Her book A Brummy’s Backyard is a collation of short stories linked together into a humorous omnibus and recounts their adventures in Britain, Europe and beyond while on a teaching exchange to The Midlands in England.

Dell is an experienced guest speaker and is happy to talk to her audience for 50-60 minutes, answering questions at the end of her presentation. She prefers a digital projector so that she can complement her talk with a powerpoint slideshow. Signed copies of the books are available for sale after the presentation.

Book Buy Link: go to Dell's author page -

Editorial Review:

‘Darwin’ is a sprawling family saga set in the period of 1919 to 1974. As with all

family sagas there is a whole catalogue of personal and family triumphs, tragedies

and disasters for the reader to ponder upon. We move from the introduction of a young, inexperienced and naturally nervous English bride who comes to an alien country in 1919 to a massive natural disaster in the summer of 1974.

The cockpit for the bulk of the action is Darwin, the remote coastal capital of North

Australia, with equal attention paid to the Dalton family station called ‘Gracemere’ near the

settlement of Pine Creek. Grace is the nervous young war bride of Charles Dalton

who was wounded and recently demobbed after the end of World War I. Upon

arrival in Adelaide, the couple are promptly despatched by Charles’ imperious father to the station of ‘Gracemere’; in the Northern Territory to develop a cattle business. The family is

already prosperous from an extensive sheep farming property in South Australia.

This is the beginning of the family saga, seen and recounted through the eyes of the

major players involved. At all times the narrative is a first person account. Over the

prolonged time span new family members are introduced and become involved

including native people of the local Larrakia mob in Darwin. We learn of their

attitudes and beliefs through the eyes of Jenny, a young serving girl at ‘Gracemere’

and, subsequently, through her two children, Rosie and Billy. It is through them, and

through their perspective, we learn much about the brutality, casual racism and

bigotry that the native peoples experienced at the hands of white Australians and the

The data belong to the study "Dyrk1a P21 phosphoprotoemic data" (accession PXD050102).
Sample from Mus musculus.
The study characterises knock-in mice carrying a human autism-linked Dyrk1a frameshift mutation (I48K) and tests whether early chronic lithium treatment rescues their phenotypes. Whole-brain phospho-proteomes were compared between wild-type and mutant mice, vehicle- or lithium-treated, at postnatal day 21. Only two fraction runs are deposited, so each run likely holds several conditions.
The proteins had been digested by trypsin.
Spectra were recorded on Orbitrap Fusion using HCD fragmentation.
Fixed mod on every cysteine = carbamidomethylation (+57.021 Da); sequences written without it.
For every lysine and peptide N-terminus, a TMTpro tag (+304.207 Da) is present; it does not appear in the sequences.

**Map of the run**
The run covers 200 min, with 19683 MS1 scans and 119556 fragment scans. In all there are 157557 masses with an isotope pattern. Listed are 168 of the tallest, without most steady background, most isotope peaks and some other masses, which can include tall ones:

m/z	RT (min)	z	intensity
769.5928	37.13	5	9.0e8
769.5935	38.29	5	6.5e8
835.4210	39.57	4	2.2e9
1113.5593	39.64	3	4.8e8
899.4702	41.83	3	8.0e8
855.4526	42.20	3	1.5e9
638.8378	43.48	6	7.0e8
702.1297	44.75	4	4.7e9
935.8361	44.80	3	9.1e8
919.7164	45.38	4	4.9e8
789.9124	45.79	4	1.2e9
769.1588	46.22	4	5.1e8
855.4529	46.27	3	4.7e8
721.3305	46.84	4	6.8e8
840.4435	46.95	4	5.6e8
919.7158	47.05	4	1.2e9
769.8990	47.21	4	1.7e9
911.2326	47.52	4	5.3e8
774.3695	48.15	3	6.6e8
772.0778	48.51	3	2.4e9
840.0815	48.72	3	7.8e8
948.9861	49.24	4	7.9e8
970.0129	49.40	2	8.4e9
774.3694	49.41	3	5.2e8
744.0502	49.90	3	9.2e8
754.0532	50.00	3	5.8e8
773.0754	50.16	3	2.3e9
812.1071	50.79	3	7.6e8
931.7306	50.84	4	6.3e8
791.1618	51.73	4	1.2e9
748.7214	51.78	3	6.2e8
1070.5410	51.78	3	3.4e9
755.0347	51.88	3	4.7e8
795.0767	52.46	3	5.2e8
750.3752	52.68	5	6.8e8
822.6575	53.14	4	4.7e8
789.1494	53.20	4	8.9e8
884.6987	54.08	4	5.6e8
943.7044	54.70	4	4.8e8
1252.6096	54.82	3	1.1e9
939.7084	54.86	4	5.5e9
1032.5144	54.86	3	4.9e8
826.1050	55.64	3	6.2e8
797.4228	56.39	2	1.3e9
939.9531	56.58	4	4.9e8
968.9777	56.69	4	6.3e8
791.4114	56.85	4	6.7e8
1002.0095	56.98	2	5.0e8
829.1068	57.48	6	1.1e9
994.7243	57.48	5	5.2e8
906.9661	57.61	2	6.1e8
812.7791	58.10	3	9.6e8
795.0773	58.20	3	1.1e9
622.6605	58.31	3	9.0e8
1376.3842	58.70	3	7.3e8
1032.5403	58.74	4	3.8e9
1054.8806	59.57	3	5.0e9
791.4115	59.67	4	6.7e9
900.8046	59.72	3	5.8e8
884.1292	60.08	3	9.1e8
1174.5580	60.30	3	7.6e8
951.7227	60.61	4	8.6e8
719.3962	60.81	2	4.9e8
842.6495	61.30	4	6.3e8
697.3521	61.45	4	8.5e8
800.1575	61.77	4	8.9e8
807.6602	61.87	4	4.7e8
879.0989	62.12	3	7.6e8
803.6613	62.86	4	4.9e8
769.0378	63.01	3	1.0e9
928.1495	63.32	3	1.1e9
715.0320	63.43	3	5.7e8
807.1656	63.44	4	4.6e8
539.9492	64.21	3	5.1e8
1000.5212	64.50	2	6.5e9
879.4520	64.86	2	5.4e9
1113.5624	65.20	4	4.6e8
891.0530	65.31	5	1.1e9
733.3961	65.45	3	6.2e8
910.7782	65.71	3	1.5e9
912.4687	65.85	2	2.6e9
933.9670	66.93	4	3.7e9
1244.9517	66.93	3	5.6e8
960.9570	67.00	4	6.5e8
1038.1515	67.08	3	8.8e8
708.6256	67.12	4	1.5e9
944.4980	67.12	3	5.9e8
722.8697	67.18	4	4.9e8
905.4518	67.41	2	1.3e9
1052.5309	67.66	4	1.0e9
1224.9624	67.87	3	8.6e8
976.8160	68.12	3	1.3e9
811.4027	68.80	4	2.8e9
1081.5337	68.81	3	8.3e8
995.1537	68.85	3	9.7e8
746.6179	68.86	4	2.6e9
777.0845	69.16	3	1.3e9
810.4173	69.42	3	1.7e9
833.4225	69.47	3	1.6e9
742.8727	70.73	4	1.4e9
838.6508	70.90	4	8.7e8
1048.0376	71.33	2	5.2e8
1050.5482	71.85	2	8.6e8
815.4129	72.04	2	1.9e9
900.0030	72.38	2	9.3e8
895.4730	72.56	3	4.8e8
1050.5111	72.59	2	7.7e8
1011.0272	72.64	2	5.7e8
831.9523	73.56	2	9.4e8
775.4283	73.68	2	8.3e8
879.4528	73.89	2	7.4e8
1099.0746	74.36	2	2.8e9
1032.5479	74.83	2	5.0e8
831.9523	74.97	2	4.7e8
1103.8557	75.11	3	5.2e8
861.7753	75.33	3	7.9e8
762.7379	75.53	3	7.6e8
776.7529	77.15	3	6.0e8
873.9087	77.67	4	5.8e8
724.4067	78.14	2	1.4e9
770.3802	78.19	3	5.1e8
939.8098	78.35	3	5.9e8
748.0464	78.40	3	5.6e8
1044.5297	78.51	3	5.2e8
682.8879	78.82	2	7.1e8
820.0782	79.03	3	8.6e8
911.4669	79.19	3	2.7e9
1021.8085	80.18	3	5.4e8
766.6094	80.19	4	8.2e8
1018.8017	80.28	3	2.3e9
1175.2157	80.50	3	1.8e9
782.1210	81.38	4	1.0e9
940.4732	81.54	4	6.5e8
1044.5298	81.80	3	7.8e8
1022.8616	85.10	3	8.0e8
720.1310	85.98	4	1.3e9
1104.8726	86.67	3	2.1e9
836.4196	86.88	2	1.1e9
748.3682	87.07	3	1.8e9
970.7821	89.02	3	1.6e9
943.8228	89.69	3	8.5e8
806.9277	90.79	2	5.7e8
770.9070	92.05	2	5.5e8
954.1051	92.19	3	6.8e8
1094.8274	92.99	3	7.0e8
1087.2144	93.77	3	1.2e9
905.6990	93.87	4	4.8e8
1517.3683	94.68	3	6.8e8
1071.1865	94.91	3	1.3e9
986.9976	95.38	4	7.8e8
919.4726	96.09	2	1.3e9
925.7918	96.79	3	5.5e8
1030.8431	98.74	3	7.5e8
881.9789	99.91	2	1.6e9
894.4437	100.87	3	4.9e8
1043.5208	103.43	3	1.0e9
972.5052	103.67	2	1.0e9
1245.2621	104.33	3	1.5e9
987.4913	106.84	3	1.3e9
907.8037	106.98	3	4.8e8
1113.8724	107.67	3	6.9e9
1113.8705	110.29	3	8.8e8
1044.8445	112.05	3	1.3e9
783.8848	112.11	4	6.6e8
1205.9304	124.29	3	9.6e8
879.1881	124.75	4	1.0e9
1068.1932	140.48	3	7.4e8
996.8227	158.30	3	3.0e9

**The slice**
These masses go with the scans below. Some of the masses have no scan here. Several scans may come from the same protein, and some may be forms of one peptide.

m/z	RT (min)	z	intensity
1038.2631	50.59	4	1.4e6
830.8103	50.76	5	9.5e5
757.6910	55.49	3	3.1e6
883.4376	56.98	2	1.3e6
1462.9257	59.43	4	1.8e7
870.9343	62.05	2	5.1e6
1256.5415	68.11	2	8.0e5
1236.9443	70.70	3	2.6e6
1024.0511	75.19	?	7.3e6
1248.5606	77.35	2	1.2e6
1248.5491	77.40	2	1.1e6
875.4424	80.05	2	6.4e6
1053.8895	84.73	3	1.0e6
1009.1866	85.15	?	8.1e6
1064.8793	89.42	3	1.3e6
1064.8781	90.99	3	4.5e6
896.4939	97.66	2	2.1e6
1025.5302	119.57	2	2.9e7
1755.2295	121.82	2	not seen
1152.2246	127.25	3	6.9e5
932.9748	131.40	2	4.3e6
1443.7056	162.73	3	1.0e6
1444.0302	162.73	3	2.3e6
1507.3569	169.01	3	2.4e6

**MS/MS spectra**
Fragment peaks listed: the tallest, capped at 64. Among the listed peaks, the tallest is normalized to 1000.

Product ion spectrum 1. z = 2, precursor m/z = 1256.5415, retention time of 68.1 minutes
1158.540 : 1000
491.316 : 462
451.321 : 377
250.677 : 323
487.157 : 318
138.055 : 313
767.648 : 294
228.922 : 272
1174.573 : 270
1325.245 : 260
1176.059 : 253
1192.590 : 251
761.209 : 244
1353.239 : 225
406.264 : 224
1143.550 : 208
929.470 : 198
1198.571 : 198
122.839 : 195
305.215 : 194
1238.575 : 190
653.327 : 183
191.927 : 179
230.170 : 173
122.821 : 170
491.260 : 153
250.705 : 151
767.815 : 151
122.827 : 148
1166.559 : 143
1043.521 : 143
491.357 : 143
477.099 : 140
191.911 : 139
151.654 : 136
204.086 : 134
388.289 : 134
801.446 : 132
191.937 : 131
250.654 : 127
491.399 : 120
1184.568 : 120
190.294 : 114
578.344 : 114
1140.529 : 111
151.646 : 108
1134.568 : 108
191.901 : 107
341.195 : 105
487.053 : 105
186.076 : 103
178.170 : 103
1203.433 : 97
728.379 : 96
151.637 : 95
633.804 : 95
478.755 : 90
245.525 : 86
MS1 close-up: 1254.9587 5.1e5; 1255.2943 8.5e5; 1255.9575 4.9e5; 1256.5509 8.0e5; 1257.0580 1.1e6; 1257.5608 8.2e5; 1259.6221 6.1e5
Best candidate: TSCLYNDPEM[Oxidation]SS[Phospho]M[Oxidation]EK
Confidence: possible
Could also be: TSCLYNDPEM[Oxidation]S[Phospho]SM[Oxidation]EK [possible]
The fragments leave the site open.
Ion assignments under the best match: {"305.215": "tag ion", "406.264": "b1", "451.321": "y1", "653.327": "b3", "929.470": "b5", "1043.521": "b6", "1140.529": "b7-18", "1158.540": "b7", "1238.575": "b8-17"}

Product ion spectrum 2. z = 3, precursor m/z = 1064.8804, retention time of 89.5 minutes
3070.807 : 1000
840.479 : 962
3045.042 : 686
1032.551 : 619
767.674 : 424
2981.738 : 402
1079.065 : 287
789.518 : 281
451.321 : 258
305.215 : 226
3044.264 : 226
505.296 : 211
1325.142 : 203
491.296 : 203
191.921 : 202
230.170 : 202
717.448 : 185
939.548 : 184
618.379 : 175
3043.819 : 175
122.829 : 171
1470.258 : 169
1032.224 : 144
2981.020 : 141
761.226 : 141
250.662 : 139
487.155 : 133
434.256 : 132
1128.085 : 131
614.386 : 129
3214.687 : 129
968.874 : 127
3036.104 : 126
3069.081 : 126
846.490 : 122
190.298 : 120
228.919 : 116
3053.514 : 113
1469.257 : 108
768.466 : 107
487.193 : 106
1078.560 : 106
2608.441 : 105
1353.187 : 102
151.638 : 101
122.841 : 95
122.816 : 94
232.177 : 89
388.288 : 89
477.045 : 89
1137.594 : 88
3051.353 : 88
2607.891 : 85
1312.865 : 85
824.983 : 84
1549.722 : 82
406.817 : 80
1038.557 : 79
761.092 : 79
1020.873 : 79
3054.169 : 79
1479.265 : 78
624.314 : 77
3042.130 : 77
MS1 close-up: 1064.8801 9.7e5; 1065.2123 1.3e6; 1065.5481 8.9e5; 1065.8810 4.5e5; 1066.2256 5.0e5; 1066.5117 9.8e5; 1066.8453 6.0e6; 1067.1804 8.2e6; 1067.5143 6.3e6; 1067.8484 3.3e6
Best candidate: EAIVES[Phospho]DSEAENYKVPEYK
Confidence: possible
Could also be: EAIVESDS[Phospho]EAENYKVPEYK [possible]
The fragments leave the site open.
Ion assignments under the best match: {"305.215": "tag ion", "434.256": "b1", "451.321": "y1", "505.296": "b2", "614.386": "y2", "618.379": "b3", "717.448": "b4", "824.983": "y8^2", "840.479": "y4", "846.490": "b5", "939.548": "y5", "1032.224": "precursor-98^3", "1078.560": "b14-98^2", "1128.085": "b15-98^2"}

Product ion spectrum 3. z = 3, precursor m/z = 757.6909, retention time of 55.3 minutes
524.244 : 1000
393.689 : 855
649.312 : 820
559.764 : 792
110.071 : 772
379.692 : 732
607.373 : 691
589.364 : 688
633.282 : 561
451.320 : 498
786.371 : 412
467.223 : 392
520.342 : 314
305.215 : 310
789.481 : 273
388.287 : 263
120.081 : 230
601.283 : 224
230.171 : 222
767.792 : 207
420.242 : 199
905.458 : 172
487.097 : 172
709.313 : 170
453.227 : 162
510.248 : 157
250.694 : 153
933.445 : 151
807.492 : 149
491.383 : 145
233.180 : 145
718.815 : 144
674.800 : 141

White Australia Policy.

Others introduced to the family group over the years include Eddie Wong, a Chinese,

whose family settled in the Chinese community of Darwin and the Dutch Indonesian-

born pilot Henrik Bakker and his sister, Adriana, who was a victim of the Japanese internment

camps in Java during World War II. These three, like Jenny and her children, come

to play prominent roles in the family history. It is they, these outsiders to the Dalton

family, who provide the reader with sharp insights into the Australian way of life and

the attitudes and behaviour of those times. Their sharp, often critical, statements of

what they experience and observe are one of the principal themes of this book. They elevate ‘Darwin’; above a mere family history packed with anecdotes and events.

It is not the role of this review to simply narrate the history of the Dalton family, an

account of what happened to whom, or when, for this is not the objective. This

review reveals this book as a packed narrative with instances of racial bigotry,

opinions and actions which far transcend mere “snobbishness”;. To cite one example,

Charles Dalton seeks some much needed advice on provisioning for a buffalo and

crocodile hunting expedition. He is told by an old hand: “the blacks set great store in

white man’s medicine. Don’t let them near the cough medicine” , and again, “Best let

them have it [alcohol] all in one go, for they won’t work until it’s all gone.”

After the birth of a daughter, Daisy, and a son, Jack, to Grace and Charles Dalton,

the couple slowly drift apart. Grace is increasingly unhappy with the isolation she

experiences on ‘Gracemere’ and elects to move back to the relative security of

Darwin, where she is befriended and begins to make her own life. Charles, for his

part, is more involved in his attempts to make a success of the difficult business of